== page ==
The Shapes We Mae

THE NOTORIOUS RBG

Mindful Media, The Feminist's BookshelfKate WeinerComment

Ruth Bader Ginsberg is a badass.

Until I read "Notorious RBG," Irin Carmon and Shana Knizhnik's eclectic and erudite biography of the Supreme Court Justice, I had no idea how much RBG has done to advance feminism. RBG is a deep believer that women's liberation is deeply intertwined with men's liberation; we're not fighting for women's rights, we're fighting for human rights. Throughout her lengthy career, she's been a voice for equality and a proponent of civil justice. And she's done so with a rare mix of open-mindedness, thoughtfulness, and dry humor.

"Notorious RBG" is the kind of coffee table book you can return to again and again for short doses of inspiration. As young feminists, it is important to find all different kinds of role models to help us figure out what it is we want to do with our "one wild and precious life" as poet Mary Oliver writes. I'm neither interested in going into law nor do I share the same kind of discipline as Ruth Bader Ginsberg (you have to read about how she worked her way through law school while married with a small child. Incredible).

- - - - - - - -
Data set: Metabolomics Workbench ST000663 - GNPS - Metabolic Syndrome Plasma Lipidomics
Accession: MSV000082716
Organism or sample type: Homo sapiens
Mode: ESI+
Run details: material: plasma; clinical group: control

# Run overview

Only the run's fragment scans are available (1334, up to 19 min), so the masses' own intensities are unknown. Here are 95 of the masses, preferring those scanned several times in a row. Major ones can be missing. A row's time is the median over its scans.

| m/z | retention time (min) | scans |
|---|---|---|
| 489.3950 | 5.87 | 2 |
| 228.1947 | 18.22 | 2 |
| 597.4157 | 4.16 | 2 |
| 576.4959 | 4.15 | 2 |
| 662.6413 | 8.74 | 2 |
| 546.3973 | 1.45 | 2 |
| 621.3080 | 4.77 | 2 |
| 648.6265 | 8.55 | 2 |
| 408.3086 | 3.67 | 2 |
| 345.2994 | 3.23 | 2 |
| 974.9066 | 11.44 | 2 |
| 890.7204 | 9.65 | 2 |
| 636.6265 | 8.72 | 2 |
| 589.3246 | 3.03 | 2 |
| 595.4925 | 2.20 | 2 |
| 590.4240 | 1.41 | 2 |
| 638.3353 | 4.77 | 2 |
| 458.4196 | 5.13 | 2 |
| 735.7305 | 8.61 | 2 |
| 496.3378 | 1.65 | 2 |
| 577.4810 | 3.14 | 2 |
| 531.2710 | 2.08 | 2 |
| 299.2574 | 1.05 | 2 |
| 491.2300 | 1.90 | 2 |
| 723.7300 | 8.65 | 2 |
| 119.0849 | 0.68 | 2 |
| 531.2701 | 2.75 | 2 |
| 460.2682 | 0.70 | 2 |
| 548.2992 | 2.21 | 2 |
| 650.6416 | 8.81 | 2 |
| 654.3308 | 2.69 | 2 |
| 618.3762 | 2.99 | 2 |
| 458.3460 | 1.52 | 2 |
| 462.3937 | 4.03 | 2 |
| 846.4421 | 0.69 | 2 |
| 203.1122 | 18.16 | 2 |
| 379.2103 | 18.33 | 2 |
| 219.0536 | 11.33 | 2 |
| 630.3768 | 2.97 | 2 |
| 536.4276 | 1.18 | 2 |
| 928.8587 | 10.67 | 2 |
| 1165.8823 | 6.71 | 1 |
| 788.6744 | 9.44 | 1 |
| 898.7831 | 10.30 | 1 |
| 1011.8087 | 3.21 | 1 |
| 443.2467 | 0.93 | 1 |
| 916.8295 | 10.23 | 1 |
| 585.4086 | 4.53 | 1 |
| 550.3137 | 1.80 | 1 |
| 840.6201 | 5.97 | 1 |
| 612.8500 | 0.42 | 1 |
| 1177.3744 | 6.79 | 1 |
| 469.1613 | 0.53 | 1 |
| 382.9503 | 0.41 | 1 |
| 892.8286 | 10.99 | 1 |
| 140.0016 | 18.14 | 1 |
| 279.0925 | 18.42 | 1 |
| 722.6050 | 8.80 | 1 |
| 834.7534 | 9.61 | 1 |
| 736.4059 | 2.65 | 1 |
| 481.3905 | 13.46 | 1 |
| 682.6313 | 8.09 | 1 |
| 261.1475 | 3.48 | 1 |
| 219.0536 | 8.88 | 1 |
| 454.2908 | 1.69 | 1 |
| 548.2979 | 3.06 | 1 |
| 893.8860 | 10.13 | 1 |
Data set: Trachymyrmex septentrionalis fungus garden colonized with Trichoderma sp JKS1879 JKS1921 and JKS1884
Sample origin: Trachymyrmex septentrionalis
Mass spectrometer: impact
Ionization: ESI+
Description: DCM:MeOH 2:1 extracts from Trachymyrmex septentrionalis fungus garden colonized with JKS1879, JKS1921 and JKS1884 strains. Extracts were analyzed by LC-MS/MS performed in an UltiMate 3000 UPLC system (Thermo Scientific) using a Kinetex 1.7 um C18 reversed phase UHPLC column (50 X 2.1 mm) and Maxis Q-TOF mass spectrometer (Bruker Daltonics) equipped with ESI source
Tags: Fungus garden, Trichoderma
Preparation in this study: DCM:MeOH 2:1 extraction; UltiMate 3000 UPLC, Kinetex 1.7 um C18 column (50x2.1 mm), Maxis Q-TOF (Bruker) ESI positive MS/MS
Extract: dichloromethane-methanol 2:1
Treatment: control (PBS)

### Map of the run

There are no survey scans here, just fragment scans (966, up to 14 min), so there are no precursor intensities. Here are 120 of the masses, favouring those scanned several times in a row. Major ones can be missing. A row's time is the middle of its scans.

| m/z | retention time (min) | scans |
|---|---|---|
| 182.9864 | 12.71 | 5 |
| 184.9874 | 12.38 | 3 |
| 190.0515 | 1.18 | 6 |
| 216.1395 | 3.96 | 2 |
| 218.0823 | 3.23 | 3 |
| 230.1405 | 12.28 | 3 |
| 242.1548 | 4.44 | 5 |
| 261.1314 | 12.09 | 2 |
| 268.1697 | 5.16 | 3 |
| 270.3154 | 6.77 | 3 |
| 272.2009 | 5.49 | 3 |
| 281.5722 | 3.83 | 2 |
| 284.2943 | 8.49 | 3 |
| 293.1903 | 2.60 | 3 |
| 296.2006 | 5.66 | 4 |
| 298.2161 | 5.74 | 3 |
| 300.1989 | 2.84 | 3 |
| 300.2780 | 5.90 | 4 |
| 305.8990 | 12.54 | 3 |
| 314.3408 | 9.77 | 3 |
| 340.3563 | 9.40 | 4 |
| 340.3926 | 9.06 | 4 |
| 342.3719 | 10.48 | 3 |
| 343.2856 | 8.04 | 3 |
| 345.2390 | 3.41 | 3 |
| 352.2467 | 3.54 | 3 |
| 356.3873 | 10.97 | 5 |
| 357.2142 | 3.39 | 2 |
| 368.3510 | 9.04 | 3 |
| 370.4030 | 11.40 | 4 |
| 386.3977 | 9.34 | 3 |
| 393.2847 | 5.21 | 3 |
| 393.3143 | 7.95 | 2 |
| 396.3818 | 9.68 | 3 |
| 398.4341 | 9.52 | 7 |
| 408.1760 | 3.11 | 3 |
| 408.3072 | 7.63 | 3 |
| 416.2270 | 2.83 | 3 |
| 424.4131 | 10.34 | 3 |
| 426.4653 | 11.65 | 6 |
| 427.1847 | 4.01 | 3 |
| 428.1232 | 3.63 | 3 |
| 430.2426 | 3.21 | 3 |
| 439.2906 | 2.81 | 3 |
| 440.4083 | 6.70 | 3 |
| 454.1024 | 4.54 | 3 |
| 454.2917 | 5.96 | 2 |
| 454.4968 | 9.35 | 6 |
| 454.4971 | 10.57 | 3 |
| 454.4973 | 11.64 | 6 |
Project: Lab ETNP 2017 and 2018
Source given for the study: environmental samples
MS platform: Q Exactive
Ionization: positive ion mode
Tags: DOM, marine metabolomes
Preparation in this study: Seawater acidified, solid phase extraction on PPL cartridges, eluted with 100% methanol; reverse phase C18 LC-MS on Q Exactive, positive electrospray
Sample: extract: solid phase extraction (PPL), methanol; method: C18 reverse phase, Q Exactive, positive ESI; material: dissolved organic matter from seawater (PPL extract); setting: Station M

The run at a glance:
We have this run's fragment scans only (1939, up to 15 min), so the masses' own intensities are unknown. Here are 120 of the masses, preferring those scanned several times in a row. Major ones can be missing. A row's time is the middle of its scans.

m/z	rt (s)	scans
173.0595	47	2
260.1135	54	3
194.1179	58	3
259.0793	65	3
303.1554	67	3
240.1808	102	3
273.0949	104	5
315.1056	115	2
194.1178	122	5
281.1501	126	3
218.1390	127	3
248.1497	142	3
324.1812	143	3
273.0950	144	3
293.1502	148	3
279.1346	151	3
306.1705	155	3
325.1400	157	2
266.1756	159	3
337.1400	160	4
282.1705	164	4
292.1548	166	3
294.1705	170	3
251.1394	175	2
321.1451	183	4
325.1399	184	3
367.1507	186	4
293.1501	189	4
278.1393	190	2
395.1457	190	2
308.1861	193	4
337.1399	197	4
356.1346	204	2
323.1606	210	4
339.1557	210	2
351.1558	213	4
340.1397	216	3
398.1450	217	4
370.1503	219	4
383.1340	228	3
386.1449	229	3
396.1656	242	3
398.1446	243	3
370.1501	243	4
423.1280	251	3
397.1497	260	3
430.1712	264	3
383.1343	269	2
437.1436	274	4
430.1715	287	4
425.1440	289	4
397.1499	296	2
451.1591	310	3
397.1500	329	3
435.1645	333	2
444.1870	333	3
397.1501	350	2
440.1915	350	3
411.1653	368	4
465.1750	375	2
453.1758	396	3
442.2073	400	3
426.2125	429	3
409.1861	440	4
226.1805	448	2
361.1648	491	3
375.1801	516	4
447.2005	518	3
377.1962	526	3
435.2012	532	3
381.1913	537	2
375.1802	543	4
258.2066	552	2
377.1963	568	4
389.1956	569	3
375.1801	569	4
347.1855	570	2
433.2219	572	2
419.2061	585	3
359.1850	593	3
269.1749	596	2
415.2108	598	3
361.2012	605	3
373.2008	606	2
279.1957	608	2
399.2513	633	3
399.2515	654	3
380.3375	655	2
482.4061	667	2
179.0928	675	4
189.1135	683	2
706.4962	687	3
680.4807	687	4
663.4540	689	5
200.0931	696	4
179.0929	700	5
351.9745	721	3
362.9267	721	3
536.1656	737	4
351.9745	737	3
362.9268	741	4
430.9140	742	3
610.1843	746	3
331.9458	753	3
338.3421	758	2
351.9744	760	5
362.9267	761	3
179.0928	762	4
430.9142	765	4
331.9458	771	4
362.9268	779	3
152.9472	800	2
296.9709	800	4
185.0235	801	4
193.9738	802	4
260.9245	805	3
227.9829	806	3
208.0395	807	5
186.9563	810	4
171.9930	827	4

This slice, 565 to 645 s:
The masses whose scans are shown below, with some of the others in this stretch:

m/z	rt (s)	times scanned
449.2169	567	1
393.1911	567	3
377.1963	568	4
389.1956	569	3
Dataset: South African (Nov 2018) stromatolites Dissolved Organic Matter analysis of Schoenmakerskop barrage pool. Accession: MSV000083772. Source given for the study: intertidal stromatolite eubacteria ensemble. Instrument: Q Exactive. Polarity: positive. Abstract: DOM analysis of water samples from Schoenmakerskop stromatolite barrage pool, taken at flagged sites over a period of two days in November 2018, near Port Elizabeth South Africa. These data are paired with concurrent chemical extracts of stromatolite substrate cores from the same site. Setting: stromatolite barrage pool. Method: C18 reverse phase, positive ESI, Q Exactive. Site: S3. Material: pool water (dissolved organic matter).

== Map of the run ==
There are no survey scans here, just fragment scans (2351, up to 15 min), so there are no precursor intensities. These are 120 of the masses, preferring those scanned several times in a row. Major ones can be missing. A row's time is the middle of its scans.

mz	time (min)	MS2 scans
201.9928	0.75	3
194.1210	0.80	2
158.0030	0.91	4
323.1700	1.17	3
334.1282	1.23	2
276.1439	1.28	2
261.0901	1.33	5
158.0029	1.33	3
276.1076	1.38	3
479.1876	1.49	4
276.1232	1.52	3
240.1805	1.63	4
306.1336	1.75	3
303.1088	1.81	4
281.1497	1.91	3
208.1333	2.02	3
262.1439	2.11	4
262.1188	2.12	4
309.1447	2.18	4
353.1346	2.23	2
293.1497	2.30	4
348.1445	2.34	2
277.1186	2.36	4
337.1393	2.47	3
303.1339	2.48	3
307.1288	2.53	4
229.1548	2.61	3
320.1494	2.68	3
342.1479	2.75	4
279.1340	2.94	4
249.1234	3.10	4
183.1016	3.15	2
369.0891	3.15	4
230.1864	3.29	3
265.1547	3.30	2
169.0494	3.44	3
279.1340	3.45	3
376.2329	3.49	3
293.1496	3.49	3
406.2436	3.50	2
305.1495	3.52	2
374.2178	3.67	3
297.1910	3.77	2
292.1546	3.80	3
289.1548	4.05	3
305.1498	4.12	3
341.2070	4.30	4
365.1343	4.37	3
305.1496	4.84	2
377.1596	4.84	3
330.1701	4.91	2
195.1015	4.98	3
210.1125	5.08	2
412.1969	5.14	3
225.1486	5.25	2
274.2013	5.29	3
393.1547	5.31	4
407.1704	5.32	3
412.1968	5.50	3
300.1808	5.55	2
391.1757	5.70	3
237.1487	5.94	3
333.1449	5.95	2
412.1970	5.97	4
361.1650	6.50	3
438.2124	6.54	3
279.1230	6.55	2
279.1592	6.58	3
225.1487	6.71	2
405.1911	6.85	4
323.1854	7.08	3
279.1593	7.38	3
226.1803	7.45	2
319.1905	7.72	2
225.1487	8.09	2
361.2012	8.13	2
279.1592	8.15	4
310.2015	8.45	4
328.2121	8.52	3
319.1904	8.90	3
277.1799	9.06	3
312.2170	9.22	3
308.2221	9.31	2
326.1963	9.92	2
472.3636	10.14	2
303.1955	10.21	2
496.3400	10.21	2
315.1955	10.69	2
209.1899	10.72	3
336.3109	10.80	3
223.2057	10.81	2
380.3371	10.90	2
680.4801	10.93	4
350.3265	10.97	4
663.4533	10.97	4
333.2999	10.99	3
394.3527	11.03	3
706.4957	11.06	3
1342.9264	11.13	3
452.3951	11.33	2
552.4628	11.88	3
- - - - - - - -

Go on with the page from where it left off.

In spite of this, I've been surprised and humbled to realize just how much there is to glean from RBG. Learning her life story has taught me the value of sometimes "being a little deaf" in order to focus on the bigger picture. Her friendship with conservative Scalia is a powerful reminder to see people as people and not as stereotypes. And her loving, decades-long marriage to Marty is proof that a true partnership is when both parties accommodate, accept, and empower each other.